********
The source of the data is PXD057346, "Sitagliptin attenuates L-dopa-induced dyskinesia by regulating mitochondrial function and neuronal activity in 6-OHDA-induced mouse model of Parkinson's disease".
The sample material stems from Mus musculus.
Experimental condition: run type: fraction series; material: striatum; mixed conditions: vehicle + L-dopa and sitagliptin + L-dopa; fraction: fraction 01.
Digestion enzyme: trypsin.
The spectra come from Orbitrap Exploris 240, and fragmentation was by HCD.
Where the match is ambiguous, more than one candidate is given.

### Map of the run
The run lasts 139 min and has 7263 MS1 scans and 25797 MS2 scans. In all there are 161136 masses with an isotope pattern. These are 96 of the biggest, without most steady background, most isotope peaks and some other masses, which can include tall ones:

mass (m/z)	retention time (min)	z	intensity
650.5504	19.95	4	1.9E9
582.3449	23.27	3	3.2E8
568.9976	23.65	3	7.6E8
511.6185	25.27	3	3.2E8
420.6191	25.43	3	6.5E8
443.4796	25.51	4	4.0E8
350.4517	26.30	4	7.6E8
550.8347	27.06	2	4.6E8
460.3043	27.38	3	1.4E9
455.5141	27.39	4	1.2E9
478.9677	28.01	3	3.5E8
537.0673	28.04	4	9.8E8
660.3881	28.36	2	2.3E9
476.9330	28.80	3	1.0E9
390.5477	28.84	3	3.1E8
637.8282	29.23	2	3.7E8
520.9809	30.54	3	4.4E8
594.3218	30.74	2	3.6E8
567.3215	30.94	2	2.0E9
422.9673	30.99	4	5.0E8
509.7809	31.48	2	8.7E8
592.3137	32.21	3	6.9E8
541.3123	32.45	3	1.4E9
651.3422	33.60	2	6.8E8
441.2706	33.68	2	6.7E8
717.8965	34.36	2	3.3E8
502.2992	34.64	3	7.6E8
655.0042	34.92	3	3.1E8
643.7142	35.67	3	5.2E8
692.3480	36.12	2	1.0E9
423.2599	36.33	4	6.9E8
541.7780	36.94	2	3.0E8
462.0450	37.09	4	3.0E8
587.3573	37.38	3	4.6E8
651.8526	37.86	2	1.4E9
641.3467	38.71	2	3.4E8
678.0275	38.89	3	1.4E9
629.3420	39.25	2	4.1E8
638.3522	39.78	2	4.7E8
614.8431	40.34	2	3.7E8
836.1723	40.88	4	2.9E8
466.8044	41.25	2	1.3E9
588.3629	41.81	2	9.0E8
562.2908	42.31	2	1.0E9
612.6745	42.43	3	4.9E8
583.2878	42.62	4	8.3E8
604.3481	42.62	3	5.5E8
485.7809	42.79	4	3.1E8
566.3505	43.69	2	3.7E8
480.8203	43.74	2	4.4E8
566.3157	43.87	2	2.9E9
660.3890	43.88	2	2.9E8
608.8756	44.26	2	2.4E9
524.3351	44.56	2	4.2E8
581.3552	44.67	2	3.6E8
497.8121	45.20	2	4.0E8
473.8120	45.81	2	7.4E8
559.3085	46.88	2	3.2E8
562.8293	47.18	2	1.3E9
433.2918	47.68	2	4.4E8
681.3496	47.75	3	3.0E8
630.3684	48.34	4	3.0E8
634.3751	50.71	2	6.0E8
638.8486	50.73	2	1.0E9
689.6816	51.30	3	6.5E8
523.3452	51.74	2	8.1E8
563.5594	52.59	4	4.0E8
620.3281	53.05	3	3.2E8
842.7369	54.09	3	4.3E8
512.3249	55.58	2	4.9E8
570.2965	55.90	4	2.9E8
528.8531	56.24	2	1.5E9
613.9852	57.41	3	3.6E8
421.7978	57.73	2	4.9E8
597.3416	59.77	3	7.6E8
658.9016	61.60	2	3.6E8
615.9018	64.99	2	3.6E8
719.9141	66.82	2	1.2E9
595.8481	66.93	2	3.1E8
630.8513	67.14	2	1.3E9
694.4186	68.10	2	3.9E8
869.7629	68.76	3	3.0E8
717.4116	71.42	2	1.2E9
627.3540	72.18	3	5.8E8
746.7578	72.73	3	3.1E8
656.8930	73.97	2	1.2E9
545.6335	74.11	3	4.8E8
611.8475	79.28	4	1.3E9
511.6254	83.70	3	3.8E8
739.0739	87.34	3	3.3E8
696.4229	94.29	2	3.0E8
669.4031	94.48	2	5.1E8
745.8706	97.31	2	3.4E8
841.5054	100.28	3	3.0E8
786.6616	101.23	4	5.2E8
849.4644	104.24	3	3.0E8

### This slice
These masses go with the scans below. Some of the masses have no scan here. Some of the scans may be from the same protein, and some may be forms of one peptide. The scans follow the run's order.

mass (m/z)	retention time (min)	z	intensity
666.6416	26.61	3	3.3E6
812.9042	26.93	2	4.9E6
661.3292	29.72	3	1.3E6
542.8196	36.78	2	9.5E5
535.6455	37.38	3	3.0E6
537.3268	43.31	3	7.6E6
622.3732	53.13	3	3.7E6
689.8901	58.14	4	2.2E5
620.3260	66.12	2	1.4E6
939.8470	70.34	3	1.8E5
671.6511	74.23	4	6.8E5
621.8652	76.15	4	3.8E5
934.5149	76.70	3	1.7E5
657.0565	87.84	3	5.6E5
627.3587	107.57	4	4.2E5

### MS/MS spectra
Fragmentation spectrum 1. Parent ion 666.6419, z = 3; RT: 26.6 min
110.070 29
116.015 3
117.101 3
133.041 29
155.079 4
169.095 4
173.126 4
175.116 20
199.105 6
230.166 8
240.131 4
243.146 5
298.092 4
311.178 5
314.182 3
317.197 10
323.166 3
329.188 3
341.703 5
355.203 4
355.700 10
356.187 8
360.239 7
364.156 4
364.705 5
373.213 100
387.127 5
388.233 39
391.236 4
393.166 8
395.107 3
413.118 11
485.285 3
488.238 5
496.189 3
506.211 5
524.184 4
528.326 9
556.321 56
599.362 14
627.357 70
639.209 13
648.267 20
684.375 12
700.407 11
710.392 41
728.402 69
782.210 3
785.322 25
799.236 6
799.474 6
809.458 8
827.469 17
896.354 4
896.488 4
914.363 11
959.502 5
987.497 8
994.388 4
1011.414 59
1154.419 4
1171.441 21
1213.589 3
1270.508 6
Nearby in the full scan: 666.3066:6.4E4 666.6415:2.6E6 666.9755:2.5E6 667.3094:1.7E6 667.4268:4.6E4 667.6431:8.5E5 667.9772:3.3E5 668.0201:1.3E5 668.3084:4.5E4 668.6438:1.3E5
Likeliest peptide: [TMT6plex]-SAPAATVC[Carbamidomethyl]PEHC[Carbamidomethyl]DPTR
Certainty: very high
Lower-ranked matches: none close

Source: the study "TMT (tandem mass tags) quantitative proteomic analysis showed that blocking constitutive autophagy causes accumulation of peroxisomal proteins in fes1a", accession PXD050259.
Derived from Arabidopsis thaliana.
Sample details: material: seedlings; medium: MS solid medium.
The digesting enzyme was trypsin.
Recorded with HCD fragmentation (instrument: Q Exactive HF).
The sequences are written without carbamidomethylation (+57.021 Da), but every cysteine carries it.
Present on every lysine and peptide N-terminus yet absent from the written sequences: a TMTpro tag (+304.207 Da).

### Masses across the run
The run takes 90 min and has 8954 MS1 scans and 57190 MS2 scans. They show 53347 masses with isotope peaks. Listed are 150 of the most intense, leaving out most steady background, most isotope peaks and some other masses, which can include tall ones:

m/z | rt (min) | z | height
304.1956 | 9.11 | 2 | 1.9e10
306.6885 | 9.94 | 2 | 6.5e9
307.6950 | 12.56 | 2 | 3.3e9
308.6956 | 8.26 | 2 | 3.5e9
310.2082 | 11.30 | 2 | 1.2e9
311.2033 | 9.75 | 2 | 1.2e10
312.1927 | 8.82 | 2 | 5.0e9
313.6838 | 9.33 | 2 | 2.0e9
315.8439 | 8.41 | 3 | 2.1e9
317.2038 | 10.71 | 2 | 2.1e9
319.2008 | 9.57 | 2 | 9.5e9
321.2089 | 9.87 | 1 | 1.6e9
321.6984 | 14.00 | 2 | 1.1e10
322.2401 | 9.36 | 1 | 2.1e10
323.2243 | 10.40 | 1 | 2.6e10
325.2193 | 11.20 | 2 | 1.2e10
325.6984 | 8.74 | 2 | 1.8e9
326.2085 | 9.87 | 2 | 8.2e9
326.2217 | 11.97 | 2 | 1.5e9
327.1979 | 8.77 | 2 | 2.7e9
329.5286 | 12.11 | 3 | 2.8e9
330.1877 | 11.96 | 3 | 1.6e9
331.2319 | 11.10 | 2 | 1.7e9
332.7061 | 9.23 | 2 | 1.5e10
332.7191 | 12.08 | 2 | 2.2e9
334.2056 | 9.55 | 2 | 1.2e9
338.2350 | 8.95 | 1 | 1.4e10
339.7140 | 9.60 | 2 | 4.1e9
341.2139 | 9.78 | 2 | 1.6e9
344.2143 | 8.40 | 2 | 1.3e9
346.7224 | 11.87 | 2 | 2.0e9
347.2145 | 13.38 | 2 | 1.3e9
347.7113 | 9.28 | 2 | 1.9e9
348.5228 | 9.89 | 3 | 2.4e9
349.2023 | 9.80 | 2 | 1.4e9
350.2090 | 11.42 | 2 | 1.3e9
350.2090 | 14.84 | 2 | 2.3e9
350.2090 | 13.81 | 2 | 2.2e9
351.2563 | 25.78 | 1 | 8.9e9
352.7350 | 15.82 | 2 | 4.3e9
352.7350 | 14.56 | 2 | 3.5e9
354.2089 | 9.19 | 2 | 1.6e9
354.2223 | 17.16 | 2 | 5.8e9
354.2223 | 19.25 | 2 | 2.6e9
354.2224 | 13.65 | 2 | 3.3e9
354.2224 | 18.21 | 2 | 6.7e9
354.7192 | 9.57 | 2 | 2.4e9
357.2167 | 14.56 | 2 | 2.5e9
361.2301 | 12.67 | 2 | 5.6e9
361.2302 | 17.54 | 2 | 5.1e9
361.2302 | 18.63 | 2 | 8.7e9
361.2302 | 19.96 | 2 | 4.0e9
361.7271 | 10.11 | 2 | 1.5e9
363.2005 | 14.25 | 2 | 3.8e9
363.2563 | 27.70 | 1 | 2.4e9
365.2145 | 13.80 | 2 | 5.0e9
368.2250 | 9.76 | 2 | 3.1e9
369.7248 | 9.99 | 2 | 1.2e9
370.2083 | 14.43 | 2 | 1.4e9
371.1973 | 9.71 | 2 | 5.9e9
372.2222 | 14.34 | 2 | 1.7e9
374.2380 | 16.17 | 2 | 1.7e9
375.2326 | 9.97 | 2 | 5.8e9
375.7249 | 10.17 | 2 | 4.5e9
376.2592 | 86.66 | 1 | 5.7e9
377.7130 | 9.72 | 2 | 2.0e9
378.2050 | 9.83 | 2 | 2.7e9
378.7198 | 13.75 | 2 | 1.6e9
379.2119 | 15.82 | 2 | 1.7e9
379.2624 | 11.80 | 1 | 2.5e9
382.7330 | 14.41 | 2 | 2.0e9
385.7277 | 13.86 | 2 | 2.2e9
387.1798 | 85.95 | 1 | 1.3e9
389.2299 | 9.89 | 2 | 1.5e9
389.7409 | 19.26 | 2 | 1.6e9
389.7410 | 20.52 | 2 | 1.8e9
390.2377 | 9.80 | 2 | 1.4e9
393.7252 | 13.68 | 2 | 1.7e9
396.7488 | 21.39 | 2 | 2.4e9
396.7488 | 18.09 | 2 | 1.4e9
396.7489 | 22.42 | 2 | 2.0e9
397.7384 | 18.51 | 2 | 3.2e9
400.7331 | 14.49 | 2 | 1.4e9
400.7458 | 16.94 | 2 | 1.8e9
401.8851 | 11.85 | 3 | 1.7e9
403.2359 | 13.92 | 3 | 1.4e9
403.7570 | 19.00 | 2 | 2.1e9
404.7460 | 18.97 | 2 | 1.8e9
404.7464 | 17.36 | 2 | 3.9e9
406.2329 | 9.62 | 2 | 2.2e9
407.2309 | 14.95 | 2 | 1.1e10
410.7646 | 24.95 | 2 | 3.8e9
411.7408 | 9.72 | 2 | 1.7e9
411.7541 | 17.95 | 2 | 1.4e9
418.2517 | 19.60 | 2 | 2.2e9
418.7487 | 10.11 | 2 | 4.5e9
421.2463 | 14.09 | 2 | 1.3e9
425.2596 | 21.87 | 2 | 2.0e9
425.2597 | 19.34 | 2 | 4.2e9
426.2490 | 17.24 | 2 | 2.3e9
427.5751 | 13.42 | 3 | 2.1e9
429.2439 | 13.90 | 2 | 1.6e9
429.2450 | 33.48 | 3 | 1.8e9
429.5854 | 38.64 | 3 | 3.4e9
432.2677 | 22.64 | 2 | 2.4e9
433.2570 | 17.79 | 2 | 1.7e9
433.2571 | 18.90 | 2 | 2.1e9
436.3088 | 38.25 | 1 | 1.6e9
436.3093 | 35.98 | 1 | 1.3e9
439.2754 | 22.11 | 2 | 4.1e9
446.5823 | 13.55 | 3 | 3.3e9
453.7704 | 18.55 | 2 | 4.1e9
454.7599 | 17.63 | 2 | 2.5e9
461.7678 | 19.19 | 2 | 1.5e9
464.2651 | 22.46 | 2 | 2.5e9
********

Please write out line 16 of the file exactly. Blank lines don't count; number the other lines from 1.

350.4517	26.30	4	7.6E8